FTP is alive and well

Recently I was a guest at VeloNews for their Fast Talk podcast on the subject of FTP (Functional Threshold Power) versus 4DP that the SufferFest recently began marketing. In that podcast I summarized what I stand for as:
  1. Testing must be repeatable
  2. Testing should be simple and easily executable
  3. Testing should be specific to the power demands of the racing for which the athlete has his or her goals

Essentially, FTP works and is alive and well. You can listen to the podcast here:

Having heard our discussion, I want to explain how I monitor athletes' training and performance throughout the season. I use a combination of 20-minute field tests and real-world power data from races where the athlete reports back sections and durations where they went as hard as they could. Time trials are great pieces of data. So are hill climbs. Even races where the athlete gets dropped but fights tooth and nail to hang on show fantastic data. I think one of the challenges of the sport science that was talked about during the podcast is bridging the gap between the laboratory to the real world where the power meter is and performance occurs. My usage of FTP and 20 minute testing is an attempt to blend the two together. Here's how I do that:

I have athletes test once at the onset of their base training in the off season when their CTL (Chronic Training Load) is nice and low. This is to benchmark where they are “@” in the off season and update their training zones, especially the aerobic ones. To quote Dr. Andy Coggan, 'cycling is an aerobic sport, dammit". And to put on my pocket protector here: so that their sweet spot training is “goldilocks’* which when it is will stimulate an increase in lactate transport membrane proteins.

After an offseason of sweet spot training and tempo and zone 2 (polarized training - I advocate all 3) then I’ll have the athlete test again to find out how much faster they are in watts. It’s a direct apples to apples comparison thus satisfying my KISS principle of testing.

A 9 month scenario would like this:

November: 20 minute Field Test (benchmark & set training zones)

February/March: 20 minute Field Test (measure improvement & update zones)

In between November and the second field test is what I call 'group ride season' and often times the group ride will be so good the athlete will guess what? Go as hard as they can for 20 minutes. They may even get dropped and if the athlete fought hard an gives feedback that they did then that is another 20-minute data point to add to the rider's 20-minute mean maximal power chart (old Skool WKO3).

This data point is the bridge between the lab and the results sheet because it's in the real world where the performance occurs. Training and racing is testing. There's no point to arguing about testing protocols if you are only going to perform them in a lab once or twice a year and on the trainer, ugh. The 20-minute field test happens multiple times through the season! And I used to have a lab with all the fancy expensive equipment and we still used 20-minute field tests for athletes' power-based training. We even experimented with MLSS protocols and we still circled back to the 20-minute power based field test and FTP. FTP works that well.

Group ride (and race) data validates three things:

  1. yes, we have the athlete's FTP set accurately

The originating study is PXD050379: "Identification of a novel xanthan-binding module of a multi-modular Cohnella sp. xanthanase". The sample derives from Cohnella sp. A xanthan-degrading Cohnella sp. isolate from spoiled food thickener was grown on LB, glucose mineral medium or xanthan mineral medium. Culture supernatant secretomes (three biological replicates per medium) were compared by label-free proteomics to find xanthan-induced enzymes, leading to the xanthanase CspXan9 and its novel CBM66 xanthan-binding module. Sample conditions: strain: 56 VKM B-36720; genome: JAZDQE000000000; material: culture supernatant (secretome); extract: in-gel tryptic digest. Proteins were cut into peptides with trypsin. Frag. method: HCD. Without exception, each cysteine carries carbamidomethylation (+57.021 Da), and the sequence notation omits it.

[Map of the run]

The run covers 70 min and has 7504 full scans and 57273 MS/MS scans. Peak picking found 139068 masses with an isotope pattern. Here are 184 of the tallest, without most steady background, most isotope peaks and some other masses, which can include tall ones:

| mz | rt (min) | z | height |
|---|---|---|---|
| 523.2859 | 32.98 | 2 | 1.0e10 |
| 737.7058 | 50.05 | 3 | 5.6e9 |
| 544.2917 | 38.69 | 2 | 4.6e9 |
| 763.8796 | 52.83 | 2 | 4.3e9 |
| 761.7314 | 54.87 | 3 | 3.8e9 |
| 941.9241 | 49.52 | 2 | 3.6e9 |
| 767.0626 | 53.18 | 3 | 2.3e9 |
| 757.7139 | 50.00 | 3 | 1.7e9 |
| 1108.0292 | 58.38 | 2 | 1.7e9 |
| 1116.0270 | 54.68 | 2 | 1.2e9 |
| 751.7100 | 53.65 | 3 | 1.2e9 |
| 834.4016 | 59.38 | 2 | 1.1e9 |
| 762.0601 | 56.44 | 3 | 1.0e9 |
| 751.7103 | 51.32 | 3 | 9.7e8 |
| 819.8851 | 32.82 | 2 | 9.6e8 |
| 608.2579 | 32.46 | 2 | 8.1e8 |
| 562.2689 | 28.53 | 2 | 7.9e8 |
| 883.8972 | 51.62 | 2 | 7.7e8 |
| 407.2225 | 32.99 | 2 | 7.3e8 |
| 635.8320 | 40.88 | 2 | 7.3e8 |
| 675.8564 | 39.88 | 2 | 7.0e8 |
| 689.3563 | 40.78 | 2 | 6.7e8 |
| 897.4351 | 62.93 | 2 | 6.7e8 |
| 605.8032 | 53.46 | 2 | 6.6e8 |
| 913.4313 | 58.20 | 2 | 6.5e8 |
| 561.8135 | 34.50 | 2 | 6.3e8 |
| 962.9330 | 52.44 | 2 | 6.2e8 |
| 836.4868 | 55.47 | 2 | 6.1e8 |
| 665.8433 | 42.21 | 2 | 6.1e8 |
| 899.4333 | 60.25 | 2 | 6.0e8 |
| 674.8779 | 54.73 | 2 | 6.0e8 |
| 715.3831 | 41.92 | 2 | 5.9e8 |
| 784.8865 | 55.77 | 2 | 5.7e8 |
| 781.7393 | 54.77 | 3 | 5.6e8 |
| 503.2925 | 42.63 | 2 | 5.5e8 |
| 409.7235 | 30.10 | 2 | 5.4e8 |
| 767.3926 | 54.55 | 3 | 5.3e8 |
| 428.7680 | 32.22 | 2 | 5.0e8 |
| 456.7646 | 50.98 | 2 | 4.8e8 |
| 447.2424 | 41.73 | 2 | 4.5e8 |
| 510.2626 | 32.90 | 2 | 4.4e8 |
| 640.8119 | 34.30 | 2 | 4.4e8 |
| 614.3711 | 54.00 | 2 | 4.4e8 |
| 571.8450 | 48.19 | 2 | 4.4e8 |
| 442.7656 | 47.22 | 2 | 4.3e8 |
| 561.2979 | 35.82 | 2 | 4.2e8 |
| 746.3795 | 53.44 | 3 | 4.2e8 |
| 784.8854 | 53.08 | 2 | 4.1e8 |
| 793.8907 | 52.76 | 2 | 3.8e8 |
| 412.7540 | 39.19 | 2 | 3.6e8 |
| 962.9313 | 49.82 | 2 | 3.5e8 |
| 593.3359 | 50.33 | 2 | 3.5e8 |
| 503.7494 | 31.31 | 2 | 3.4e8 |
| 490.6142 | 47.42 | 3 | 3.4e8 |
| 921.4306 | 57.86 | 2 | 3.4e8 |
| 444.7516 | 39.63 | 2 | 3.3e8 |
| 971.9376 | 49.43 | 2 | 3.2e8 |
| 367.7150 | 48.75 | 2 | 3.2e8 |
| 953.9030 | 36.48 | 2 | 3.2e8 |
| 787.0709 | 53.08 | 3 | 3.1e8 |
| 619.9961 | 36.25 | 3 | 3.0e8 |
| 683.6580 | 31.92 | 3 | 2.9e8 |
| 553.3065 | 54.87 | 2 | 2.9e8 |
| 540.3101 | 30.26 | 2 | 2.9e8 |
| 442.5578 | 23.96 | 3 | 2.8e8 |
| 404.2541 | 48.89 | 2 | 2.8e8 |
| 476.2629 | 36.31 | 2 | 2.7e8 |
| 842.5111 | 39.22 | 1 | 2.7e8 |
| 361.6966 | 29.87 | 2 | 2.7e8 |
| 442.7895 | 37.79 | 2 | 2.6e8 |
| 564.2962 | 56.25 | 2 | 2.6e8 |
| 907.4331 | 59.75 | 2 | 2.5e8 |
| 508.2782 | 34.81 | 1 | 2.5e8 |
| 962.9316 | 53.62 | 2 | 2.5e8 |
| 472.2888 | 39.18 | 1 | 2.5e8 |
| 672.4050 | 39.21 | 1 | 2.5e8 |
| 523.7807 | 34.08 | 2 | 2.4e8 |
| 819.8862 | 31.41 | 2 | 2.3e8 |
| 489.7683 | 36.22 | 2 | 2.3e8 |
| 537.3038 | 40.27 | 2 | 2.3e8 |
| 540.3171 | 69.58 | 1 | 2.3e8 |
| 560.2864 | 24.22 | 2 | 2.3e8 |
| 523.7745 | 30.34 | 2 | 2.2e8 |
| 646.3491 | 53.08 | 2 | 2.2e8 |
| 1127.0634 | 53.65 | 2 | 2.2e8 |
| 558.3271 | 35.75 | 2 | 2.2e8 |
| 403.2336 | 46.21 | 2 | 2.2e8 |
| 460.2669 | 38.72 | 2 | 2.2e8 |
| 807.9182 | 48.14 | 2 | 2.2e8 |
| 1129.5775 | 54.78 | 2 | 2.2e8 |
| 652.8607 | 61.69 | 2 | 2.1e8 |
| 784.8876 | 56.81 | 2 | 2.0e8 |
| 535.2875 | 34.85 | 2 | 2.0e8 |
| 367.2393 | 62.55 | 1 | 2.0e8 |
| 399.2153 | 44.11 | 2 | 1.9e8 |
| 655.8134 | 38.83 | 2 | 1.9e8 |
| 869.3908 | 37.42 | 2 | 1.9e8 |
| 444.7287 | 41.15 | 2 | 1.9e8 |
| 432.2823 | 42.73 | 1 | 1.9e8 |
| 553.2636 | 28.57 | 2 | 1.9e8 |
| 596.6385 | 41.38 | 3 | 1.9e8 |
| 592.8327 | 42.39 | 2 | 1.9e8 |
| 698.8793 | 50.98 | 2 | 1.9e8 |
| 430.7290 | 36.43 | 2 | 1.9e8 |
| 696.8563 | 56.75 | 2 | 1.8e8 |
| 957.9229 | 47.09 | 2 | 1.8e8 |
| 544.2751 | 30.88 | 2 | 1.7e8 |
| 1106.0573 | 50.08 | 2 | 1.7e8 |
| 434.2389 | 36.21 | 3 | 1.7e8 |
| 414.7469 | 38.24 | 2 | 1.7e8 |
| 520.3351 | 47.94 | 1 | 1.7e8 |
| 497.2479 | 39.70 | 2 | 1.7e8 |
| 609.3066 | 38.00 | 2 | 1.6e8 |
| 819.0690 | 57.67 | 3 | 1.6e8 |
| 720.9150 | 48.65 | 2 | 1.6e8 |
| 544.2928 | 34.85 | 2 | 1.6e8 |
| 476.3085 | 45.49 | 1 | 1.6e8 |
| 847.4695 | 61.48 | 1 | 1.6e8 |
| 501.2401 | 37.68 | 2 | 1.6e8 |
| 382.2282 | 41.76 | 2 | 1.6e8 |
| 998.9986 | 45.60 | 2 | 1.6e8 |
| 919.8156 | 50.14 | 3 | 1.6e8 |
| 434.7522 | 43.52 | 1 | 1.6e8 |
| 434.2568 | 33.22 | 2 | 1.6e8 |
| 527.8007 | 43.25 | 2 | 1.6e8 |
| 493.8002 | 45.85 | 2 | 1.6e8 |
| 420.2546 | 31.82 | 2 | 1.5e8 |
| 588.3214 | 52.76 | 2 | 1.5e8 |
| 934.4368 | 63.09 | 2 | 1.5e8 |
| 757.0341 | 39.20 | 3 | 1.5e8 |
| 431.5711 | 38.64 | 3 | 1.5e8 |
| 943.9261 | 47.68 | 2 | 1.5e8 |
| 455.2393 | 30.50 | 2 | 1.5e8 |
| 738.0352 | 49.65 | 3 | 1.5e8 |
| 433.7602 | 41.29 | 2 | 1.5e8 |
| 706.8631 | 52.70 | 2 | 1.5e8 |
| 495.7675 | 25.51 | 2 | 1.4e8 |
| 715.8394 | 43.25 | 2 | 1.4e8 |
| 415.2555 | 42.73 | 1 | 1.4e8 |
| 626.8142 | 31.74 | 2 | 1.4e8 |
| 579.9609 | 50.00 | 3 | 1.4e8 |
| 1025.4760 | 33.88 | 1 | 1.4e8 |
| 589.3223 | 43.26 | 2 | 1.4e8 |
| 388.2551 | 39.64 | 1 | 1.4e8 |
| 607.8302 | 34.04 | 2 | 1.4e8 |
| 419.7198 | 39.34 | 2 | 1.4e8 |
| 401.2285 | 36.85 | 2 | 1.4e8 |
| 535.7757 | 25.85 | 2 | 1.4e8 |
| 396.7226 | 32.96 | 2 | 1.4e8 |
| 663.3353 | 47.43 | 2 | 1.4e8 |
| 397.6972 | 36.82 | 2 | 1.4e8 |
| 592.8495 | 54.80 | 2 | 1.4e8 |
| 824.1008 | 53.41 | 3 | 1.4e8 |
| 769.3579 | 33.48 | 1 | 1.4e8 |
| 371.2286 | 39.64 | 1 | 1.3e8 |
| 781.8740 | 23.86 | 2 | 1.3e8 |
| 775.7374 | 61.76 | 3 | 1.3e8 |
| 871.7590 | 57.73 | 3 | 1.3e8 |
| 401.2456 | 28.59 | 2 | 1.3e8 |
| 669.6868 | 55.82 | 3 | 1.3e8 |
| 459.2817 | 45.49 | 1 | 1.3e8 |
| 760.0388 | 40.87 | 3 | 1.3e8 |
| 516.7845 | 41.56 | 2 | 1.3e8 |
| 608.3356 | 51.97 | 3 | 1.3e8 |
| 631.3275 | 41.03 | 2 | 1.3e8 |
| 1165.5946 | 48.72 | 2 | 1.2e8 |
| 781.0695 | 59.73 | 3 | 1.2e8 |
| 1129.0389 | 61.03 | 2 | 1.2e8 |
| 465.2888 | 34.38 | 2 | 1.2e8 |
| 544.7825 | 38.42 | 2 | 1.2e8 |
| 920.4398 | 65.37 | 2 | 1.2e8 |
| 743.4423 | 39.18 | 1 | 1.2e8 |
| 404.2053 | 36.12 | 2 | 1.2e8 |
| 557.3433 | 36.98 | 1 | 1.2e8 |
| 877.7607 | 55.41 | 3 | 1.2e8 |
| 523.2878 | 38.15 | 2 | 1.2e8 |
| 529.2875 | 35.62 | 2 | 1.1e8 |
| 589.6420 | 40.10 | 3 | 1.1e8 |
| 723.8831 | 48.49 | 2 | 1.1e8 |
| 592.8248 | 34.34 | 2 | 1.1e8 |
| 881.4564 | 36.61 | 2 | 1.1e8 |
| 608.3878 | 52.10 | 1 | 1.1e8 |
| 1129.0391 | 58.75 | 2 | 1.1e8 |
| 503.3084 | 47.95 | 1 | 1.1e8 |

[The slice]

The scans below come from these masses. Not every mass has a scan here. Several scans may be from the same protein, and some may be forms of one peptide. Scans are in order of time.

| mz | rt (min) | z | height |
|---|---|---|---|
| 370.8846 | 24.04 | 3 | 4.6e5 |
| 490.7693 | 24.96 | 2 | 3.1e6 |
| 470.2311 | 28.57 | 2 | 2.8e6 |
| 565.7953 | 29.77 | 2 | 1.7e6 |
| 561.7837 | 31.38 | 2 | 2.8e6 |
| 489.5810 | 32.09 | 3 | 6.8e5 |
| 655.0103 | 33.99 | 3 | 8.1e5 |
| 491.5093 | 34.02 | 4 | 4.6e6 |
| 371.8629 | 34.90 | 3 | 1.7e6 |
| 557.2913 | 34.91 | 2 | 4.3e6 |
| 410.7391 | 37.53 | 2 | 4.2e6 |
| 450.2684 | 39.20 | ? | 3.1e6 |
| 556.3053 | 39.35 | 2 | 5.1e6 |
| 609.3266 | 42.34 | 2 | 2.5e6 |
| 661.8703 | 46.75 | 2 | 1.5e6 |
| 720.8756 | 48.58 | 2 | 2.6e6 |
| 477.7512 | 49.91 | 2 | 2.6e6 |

2. the rider's FTP has increased.
  3. the athlete's FTP has decreased

The beauty of power data versus lab testing is you get to 'test' measure and monitor the athletes' threshold much more frequently. Like every Saturday throughout the winter! When the season starts that's when the fun really begins, especially if there is an early season time trial because guess what? Its probably going to be close to 20 minutes and that's another great data point. More data, mo' better.

March: early season race data time trial: ~20 minutes

April - August: race data exclusively, specifically looking at the sections of the race where the athlete ‘went full gas’. For example a 5-minute section of the race they were ‘making the break’ or a 20-minute climb at the end of the race. Rarely do I have athletes test during the season because it takes away from the training they could be doing more specifically and I don't want to tire them out mentally. Besides there will probably be a 20 minute time trial or hill climb on the race calendar that is a direct apples to apples comparison and update to the athlete's current fitness level aka their Functional Threshold Power.

To summarize: I have athlete’s do a 20-minute field test and the beginning and end of the base build and then monitor their FTP using full gas training and race data throughout the season. Hard 20 minute sections of data bridge the gap between the lab and real-world performance. Booyah.

*Goldilocks - the exact right amount of training and training intensity (porridge too hot, porridge too cold > porridge just right) Copyright © 2019 FasCat Coaching - all rights reserved.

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About Frank Overton

Frank founded FasCat Coaching in 2002 and has been a full time cycling coach since 2004. His educational background includes a Masters degree in Physiology from North Carolina State University, pre-med from Hampden-Sydney College. Frank raced at a professional level on the road and mountain bike and currently competes as a "masters" level gravel and cyclocrosser. Professionally Frank comes from medical school spinal cord research and molecular biotechnology. However, to this day it is a dream come true for Frank to be able to help cyclists as a coach.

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